Air Force Major Steve Lewis Can Keep His Bible on His Desk
Peterson AFB has ruled that Major Steve Lewis was within the rules when he kept his Bible on his desk:
We have concluded that no abuse of liberties has occurred, and Maj Lewis’s behavior and the workplace environment at the RNSSI are well within the provisions of Air Force Instruction 1-1, Air Force Standards, paragraphs 2.11 and 2.12, “Free Exercise of Religion and Religious Accommodation” and “Balance of Free Exercise of Religion and Establishment Clause.”
Michael “Mikey” Weinstein was livid, naturally, as he doesn’t like it when Christians have the same religious liberty protections as everyone else. Therefore, he filed an immediate and aggressive…FOIA request. Actually, he didn’t even file it. Weinstein — who pays himself nearly $1,000 a day, every day, for his “work” in his charity — instead had a volunteer log onto the Air Force eFOIA site and submit the request for him.
Todd Starnes commended the Air Force for the right call, Major Lewis for his conduct, and then laid a gauntlet at Weinstein’s feet:
Unlike many military personnel, [Col. Damon Feltman] refused to be bullied by Mr. Weinstein. He investigated the complaint, found that it was without merit and allowed the major to carry on.
Second, I want to commend Maj. Lewis for setting a Christ-like example. He did not create a fuss. He did as he was instructed to do and allowed the system to work.
Third, I want to challenge Mr. Weinstein to stop pestering the military with his petty complaints. And stop bullying Christian military personnel, too. We’ve grown tired of his anti-Christian vendetta.
The better gauntlet, of course, should go to the US military — who should be challenged to stop reacting to Mikey Weinstein’s pestering.
Still, Starnes’ last sentence is important to remember. Mikey Weinstein is actively targeting Christians for discrimination. In fact, he publicized Major Lewis’ name, office number, and desk photo for an explicit purpose: intimidation.
Doubt it? Despite the loss, one MRFF supporter congratulated Mikey Weinstein on the outcome: Greg Petrequin is a retired Air Force Colonel who admitted just after retirement that he’d actively supported the MRFF while he was on active duty. He framed the loss as a victory by saying Major Lewis had been scared into putting the Bible away. Thus, through sheer intimidation, he claims the MRFF got what it wanted anyway.
This isn’t a new revelation. Weinstein has routinely cold-called military commanders complaining about their subordinates and told Christians to “inform their insurance company” that he’s after them — all in an effort to coerce them to his will.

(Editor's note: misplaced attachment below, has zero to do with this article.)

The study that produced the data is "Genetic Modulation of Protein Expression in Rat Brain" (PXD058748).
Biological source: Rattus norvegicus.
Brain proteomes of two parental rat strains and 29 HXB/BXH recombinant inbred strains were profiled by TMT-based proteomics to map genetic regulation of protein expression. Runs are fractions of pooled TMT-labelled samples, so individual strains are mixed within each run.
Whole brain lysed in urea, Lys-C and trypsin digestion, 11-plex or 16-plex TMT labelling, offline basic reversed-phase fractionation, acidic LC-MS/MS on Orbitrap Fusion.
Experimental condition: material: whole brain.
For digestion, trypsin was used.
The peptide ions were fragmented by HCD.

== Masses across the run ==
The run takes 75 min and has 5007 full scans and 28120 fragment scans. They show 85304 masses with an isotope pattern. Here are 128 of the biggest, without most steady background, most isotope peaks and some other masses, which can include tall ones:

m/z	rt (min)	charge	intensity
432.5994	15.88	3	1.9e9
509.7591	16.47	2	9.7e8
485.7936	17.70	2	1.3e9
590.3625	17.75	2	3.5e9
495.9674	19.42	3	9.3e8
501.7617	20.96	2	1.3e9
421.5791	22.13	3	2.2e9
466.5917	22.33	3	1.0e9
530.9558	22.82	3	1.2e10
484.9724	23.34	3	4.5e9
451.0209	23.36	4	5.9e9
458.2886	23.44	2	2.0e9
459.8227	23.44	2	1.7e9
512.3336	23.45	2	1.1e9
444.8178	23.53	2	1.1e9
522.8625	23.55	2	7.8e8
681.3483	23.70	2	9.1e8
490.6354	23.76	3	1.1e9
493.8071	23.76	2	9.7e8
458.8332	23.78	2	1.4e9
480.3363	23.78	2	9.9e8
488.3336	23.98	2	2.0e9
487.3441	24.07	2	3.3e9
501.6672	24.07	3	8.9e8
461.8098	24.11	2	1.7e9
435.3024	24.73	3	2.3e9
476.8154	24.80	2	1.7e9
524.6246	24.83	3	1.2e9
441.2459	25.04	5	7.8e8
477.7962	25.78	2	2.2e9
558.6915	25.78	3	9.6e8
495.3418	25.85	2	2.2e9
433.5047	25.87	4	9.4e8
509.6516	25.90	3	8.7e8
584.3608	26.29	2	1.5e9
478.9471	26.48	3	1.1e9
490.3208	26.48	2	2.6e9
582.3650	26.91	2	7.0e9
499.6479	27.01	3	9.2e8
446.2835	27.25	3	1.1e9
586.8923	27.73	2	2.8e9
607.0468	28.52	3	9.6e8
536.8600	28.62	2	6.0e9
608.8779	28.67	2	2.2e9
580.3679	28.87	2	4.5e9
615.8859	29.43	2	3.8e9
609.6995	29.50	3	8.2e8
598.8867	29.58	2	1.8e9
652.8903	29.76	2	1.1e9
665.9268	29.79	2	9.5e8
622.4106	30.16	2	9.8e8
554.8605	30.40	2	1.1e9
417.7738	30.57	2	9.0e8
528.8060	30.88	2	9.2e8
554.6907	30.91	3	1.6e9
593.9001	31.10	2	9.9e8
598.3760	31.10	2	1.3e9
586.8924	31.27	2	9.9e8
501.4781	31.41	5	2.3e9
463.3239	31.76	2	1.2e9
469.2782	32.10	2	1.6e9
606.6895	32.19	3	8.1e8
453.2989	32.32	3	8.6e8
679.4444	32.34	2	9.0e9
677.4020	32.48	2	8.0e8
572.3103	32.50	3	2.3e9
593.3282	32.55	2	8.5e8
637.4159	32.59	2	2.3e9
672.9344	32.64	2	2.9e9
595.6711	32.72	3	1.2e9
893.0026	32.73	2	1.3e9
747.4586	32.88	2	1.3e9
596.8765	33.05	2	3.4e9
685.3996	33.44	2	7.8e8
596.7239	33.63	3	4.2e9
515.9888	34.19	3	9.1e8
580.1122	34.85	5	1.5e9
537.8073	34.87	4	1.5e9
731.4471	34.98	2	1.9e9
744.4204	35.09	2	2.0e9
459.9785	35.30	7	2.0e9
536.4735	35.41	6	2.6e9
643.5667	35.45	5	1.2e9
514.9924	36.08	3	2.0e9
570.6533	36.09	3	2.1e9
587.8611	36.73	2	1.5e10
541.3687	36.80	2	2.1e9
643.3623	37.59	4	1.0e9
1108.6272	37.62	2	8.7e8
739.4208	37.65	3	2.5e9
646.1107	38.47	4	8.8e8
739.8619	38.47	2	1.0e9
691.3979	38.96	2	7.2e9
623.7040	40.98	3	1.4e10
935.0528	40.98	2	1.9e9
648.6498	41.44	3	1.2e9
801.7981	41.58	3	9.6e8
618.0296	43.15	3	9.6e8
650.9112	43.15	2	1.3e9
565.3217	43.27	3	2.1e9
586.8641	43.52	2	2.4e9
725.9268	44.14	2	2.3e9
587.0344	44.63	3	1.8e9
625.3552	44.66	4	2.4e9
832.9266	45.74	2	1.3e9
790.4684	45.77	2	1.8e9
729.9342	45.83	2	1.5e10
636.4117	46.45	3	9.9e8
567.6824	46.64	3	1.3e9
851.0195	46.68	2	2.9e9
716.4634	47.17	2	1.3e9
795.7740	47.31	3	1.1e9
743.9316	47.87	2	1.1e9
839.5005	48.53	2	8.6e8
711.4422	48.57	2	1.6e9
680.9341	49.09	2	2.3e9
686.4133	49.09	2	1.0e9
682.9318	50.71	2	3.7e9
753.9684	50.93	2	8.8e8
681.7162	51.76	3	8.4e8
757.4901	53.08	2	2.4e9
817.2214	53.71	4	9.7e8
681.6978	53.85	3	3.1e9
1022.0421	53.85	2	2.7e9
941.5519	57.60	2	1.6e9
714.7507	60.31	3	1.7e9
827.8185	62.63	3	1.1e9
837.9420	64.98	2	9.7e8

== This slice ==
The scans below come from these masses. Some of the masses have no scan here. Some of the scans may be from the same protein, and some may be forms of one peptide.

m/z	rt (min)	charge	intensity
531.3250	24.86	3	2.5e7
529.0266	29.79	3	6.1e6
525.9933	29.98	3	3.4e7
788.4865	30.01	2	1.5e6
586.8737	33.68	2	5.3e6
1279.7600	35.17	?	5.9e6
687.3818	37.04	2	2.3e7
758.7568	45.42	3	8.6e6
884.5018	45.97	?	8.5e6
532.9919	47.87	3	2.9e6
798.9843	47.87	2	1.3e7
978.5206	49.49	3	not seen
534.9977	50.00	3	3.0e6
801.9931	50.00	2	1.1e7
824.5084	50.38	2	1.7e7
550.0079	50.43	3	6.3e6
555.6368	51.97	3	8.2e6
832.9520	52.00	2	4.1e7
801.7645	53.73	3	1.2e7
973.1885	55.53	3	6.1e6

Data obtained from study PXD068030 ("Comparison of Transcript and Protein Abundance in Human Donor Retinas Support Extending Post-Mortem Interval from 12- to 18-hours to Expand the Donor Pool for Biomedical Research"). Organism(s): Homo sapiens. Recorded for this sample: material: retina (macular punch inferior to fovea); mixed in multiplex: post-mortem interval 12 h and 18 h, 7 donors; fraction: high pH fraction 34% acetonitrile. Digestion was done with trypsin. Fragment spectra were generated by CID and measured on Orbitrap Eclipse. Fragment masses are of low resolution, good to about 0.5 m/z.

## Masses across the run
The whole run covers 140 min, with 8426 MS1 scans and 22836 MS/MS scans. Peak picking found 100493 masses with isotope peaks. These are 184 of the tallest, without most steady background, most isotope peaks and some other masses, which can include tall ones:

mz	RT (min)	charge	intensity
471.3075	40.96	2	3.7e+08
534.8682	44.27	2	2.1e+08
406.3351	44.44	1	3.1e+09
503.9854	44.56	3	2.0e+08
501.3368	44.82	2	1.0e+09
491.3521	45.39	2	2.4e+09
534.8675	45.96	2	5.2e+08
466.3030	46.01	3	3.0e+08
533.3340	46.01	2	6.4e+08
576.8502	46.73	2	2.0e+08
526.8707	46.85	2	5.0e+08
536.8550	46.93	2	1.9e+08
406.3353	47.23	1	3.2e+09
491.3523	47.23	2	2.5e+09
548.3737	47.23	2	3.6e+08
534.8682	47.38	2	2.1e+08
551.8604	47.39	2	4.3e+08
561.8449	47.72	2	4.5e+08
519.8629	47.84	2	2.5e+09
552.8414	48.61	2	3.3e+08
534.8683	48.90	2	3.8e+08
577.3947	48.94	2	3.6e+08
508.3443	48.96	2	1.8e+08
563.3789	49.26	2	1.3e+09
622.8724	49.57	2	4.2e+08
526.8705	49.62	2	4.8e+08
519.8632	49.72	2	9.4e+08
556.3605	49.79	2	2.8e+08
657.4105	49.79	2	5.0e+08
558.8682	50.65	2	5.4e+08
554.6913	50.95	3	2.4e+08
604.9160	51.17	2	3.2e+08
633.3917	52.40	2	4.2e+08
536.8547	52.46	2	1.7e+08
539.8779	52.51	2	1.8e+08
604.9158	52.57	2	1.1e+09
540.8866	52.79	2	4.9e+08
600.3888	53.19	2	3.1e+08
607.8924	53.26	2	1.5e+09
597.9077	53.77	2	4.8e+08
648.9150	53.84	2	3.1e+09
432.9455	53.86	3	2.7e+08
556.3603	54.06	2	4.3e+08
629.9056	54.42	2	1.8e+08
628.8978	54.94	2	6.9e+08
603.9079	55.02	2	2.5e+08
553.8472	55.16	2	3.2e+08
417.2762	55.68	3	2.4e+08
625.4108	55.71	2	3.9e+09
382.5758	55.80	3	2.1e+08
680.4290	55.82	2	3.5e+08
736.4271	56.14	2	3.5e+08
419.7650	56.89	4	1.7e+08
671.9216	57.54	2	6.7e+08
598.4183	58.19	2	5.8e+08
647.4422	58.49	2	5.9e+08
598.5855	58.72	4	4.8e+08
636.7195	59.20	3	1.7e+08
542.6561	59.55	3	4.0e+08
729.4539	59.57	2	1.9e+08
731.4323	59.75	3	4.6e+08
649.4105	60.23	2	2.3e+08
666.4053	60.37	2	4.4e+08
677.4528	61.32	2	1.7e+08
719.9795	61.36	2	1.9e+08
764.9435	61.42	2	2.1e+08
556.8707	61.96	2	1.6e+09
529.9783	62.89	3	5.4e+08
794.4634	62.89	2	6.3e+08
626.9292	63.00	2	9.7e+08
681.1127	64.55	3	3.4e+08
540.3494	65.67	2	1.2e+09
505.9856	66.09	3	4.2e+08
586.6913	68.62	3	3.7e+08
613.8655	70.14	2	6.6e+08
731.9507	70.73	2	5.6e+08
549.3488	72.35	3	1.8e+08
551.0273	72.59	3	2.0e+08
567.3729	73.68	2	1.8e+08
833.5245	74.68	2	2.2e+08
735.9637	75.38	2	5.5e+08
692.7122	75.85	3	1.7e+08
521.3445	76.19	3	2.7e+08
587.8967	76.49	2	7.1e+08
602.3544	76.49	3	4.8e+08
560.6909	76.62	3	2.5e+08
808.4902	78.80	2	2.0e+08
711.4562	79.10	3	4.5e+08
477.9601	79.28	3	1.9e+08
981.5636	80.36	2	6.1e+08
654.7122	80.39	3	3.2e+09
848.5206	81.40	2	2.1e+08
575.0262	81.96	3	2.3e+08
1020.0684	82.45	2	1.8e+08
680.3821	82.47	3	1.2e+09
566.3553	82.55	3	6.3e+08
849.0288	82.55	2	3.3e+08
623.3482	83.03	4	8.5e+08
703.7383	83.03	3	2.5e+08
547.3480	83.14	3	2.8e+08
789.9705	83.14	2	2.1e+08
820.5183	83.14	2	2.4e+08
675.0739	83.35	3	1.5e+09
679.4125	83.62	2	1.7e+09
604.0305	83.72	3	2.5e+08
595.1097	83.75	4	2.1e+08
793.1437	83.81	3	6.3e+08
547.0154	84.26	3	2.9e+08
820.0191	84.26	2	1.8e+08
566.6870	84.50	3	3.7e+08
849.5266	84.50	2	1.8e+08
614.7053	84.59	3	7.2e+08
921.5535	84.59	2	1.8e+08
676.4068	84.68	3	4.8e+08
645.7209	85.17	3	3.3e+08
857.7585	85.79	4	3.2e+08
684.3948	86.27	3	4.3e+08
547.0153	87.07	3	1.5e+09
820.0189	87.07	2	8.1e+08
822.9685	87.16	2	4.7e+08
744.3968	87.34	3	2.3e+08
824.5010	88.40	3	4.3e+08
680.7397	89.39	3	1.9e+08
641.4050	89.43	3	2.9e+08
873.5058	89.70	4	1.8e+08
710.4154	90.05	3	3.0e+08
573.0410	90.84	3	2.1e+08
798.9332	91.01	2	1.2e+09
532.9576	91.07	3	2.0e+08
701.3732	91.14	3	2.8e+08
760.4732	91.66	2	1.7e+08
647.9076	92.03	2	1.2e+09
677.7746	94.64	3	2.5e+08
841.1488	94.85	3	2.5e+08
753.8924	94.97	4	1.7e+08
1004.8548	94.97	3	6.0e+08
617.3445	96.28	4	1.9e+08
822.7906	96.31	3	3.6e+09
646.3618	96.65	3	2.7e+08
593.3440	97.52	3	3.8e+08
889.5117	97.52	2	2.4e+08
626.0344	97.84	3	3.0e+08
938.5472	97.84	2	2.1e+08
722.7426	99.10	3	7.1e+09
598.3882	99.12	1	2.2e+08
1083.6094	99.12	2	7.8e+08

And the fact Weinstein has unprincipled acolytes inside the military who are willing to provide names, office numbers, and pictures of their peers and property is disturbing.
So how can the Air Force protect the liberties — and the privacy — of its Airmen from Weinstein’s attacks? In this case, Weinstein preempted much of that capability by intentionally publicizing the Major’s personal details — a completely unnecessary act, unless he’s going for coercion.
It seems the best course of action at that point for the Air Force is to first aggressively protect itself, and then aggressively protect its Airmen. There’s no requirement for the Air Force to respond to Mikey Weinstein at all — but if its going to, it should actually defend itself, not give boilerplate press releases that leave room for the perception of adding legitimacy to Weinstein’s vendetta against Christianity.
In this case, it would have been simple enough to note that the Air Force works aggressively to ensure the protection of religious liberty — and that it would certainly look into any complaint when it was actually filed. (Weinstein sending an email isn’t an actionable complaint, folks.) Until that time, all Airmen, including Major Lewis, are encouraged by Air Force regulations to exercise the tenets of their faith — and the Air Force will protect their right to do so. Even implying that they’ll “look into” something Weinstein brings up unnecessarily adds legitimacy to his cause.
The Air Force reached the right conclusion — but it shouldn’t have taken so much effort to get there. Treat Mikey Weinstein like every other common activist agitator, and not only will the Air Force culture of religious freedom benefit, but it will also be easier to accomplish the mission without distraction.